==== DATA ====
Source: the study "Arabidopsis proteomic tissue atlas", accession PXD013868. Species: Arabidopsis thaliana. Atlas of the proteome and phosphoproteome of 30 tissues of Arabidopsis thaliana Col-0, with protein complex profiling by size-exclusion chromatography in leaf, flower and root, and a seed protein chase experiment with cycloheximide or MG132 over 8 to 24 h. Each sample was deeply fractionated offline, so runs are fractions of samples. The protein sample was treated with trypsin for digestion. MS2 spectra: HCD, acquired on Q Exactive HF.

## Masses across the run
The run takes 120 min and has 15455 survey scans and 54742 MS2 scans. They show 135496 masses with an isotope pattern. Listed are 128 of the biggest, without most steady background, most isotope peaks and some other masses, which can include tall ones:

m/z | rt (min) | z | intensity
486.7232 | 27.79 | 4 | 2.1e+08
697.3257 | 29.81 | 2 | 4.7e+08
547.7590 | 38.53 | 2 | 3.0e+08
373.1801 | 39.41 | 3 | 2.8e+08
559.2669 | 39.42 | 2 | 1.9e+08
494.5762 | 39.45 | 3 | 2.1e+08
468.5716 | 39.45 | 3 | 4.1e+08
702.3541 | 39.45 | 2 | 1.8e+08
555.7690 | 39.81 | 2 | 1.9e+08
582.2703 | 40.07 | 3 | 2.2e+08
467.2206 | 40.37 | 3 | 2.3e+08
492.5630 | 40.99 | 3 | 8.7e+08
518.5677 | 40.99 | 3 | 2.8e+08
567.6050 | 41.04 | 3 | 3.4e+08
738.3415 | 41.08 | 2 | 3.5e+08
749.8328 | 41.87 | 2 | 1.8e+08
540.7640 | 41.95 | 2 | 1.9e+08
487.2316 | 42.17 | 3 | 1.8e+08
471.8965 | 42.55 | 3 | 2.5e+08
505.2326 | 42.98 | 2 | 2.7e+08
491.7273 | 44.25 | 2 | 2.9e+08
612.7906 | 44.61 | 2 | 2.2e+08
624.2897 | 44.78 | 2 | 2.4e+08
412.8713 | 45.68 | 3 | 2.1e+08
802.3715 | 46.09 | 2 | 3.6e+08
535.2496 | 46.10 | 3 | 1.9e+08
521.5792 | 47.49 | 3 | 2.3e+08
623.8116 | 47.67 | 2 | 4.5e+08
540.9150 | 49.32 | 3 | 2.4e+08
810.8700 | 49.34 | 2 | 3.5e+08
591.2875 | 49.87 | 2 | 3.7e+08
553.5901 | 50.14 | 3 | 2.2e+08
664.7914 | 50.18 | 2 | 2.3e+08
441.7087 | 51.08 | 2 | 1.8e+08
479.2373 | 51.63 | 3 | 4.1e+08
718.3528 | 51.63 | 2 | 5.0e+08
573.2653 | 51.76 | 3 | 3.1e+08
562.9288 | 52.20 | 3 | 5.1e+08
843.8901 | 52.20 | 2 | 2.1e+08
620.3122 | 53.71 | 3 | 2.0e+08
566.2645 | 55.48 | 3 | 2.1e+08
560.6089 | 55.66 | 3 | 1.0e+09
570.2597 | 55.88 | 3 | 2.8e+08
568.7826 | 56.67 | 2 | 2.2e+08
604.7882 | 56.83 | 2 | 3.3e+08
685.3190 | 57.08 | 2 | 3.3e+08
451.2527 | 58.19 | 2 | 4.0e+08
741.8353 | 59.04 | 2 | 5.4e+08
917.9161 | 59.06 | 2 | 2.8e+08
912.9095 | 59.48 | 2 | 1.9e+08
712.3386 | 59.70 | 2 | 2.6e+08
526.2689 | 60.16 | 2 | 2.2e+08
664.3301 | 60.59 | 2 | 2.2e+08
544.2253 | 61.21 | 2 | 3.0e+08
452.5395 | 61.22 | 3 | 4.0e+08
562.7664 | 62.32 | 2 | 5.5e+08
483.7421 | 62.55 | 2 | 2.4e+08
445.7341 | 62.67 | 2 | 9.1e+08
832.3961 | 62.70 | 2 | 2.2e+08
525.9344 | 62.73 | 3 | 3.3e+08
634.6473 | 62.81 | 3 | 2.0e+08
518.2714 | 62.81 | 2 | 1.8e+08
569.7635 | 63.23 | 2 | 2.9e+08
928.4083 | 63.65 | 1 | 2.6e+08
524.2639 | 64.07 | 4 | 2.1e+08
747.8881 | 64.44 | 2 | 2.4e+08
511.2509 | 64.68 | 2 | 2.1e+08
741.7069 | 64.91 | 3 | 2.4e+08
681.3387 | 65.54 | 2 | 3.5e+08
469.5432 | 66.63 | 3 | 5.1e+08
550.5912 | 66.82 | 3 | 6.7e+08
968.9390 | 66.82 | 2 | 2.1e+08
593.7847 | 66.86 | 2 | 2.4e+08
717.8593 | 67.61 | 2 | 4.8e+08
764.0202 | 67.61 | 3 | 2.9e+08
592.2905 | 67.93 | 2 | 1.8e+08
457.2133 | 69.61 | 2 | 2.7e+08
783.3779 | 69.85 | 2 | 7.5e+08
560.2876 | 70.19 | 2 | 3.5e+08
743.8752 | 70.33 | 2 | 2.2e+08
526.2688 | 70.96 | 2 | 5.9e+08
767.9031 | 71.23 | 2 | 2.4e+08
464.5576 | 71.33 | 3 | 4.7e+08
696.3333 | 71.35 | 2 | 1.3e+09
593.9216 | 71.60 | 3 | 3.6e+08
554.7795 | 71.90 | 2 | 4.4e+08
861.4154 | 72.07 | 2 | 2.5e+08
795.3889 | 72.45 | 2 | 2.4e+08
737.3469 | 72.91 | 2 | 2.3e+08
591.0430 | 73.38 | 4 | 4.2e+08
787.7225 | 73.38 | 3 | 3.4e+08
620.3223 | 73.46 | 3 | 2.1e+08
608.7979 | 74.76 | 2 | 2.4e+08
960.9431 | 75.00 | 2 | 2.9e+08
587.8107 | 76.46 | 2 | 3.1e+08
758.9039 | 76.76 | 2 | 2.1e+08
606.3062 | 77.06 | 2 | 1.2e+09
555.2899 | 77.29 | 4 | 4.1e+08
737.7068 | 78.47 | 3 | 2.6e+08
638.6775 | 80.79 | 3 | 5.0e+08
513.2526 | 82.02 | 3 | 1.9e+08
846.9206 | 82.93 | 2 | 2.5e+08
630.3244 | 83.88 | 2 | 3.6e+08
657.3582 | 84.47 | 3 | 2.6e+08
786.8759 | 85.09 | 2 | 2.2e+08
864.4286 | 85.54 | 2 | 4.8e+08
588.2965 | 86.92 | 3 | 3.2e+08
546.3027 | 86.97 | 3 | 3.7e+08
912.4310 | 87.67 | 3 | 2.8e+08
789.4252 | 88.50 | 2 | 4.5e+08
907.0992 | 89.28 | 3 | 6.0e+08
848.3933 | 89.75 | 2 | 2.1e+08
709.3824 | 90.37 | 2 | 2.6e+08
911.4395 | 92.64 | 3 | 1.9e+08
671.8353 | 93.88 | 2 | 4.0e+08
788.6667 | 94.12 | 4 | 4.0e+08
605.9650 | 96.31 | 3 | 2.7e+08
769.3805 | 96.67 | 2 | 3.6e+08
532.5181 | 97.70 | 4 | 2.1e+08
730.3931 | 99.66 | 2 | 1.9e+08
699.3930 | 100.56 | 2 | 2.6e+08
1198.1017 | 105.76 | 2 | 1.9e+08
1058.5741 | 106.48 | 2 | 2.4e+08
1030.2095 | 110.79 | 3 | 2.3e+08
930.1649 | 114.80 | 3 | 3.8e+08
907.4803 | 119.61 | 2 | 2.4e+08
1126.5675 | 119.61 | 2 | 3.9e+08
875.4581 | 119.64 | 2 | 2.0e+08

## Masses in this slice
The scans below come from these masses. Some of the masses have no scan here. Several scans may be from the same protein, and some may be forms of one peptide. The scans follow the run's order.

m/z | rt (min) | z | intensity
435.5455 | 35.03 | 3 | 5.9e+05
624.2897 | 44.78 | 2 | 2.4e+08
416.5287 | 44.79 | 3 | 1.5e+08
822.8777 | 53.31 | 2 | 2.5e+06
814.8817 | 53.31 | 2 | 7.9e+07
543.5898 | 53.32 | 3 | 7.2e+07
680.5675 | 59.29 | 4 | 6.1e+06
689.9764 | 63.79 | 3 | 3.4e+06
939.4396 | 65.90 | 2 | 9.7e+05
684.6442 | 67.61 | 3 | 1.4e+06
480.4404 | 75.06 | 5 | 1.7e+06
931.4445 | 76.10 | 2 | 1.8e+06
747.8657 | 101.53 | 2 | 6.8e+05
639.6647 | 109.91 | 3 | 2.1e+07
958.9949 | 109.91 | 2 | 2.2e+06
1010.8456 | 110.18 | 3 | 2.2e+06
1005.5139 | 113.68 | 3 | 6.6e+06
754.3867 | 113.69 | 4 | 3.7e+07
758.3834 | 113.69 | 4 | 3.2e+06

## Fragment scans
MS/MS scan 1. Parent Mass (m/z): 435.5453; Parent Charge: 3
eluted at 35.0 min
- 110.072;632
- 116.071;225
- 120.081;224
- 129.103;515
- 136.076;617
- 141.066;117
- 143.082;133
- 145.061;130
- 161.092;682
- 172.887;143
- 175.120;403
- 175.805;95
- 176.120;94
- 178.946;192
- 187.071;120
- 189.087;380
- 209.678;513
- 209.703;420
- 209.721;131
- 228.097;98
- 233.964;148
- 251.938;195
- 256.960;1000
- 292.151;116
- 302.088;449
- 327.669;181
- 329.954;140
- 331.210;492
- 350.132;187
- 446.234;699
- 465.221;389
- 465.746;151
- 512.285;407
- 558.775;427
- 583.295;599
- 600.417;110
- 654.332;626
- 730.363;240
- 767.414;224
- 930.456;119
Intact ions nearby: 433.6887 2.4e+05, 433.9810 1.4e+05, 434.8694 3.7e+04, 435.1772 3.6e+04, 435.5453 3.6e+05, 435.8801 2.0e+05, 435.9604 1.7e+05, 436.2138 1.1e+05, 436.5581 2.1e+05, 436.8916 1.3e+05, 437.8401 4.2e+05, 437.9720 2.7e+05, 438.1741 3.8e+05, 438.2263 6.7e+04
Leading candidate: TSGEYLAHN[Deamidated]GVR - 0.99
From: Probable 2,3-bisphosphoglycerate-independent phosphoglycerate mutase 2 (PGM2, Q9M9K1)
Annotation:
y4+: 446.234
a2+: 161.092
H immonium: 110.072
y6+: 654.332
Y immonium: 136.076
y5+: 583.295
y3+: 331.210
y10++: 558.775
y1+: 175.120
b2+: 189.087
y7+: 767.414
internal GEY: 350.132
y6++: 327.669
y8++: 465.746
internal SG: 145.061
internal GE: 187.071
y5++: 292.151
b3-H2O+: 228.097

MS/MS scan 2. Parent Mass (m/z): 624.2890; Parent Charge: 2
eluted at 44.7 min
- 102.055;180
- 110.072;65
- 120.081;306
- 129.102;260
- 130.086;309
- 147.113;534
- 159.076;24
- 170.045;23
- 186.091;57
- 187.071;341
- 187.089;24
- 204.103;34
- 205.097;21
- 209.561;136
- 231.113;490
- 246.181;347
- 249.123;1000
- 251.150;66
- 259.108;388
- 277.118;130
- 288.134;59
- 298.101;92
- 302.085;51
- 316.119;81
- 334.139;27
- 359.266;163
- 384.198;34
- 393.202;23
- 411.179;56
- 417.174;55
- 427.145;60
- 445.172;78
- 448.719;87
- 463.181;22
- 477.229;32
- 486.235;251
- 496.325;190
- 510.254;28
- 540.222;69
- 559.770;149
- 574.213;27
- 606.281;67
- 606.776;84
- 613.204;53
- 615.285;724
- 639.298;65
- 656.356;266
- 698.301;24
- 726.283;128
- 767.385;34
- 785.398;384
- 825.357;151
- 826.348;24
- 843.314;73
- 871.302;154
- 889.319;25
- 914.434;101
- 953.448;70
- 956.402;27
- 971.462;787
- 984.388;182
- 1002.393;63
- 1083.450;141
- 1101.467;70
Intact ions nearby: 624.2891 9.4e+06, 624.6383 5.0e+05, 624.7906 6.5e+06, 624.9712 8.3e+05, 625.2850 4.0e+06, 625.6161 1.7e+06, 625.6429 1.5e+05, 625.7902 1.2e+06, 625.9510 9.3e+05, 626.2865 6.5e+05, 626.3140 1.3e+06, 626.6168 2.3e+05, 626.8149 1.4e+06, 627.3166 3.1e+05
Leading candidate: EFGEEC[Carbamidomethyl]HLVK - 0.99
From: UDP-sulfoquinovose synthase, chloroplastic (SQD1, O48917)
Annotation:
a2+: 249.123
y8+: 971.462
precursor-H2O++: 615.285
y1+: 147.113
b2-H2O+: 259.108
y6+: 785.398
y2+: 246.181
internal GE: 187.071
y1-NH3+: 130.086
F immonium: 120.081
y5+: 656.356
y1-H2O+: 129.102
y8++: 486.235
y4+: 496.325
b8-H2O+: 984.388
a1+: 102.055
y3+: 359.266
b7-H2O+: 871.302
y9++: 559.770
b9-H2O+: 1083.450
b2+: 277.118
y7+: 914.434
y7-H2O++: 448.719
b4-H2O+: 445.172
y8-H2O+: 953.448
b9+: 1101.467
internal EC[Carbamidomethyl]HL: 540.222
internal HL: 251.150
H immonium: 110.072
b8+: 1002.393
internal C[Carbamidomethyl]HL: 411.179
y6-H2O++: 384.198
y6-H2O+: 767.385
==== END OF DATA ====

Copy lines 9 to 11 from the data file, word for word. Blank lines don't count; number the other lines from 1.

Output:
559.2669 | 39.42 | 2 | 1.9e+08
494.5762 | 39.45 | 3 | 2.1e+08
468.5716 | 39.45 | 3 | 4.1e+08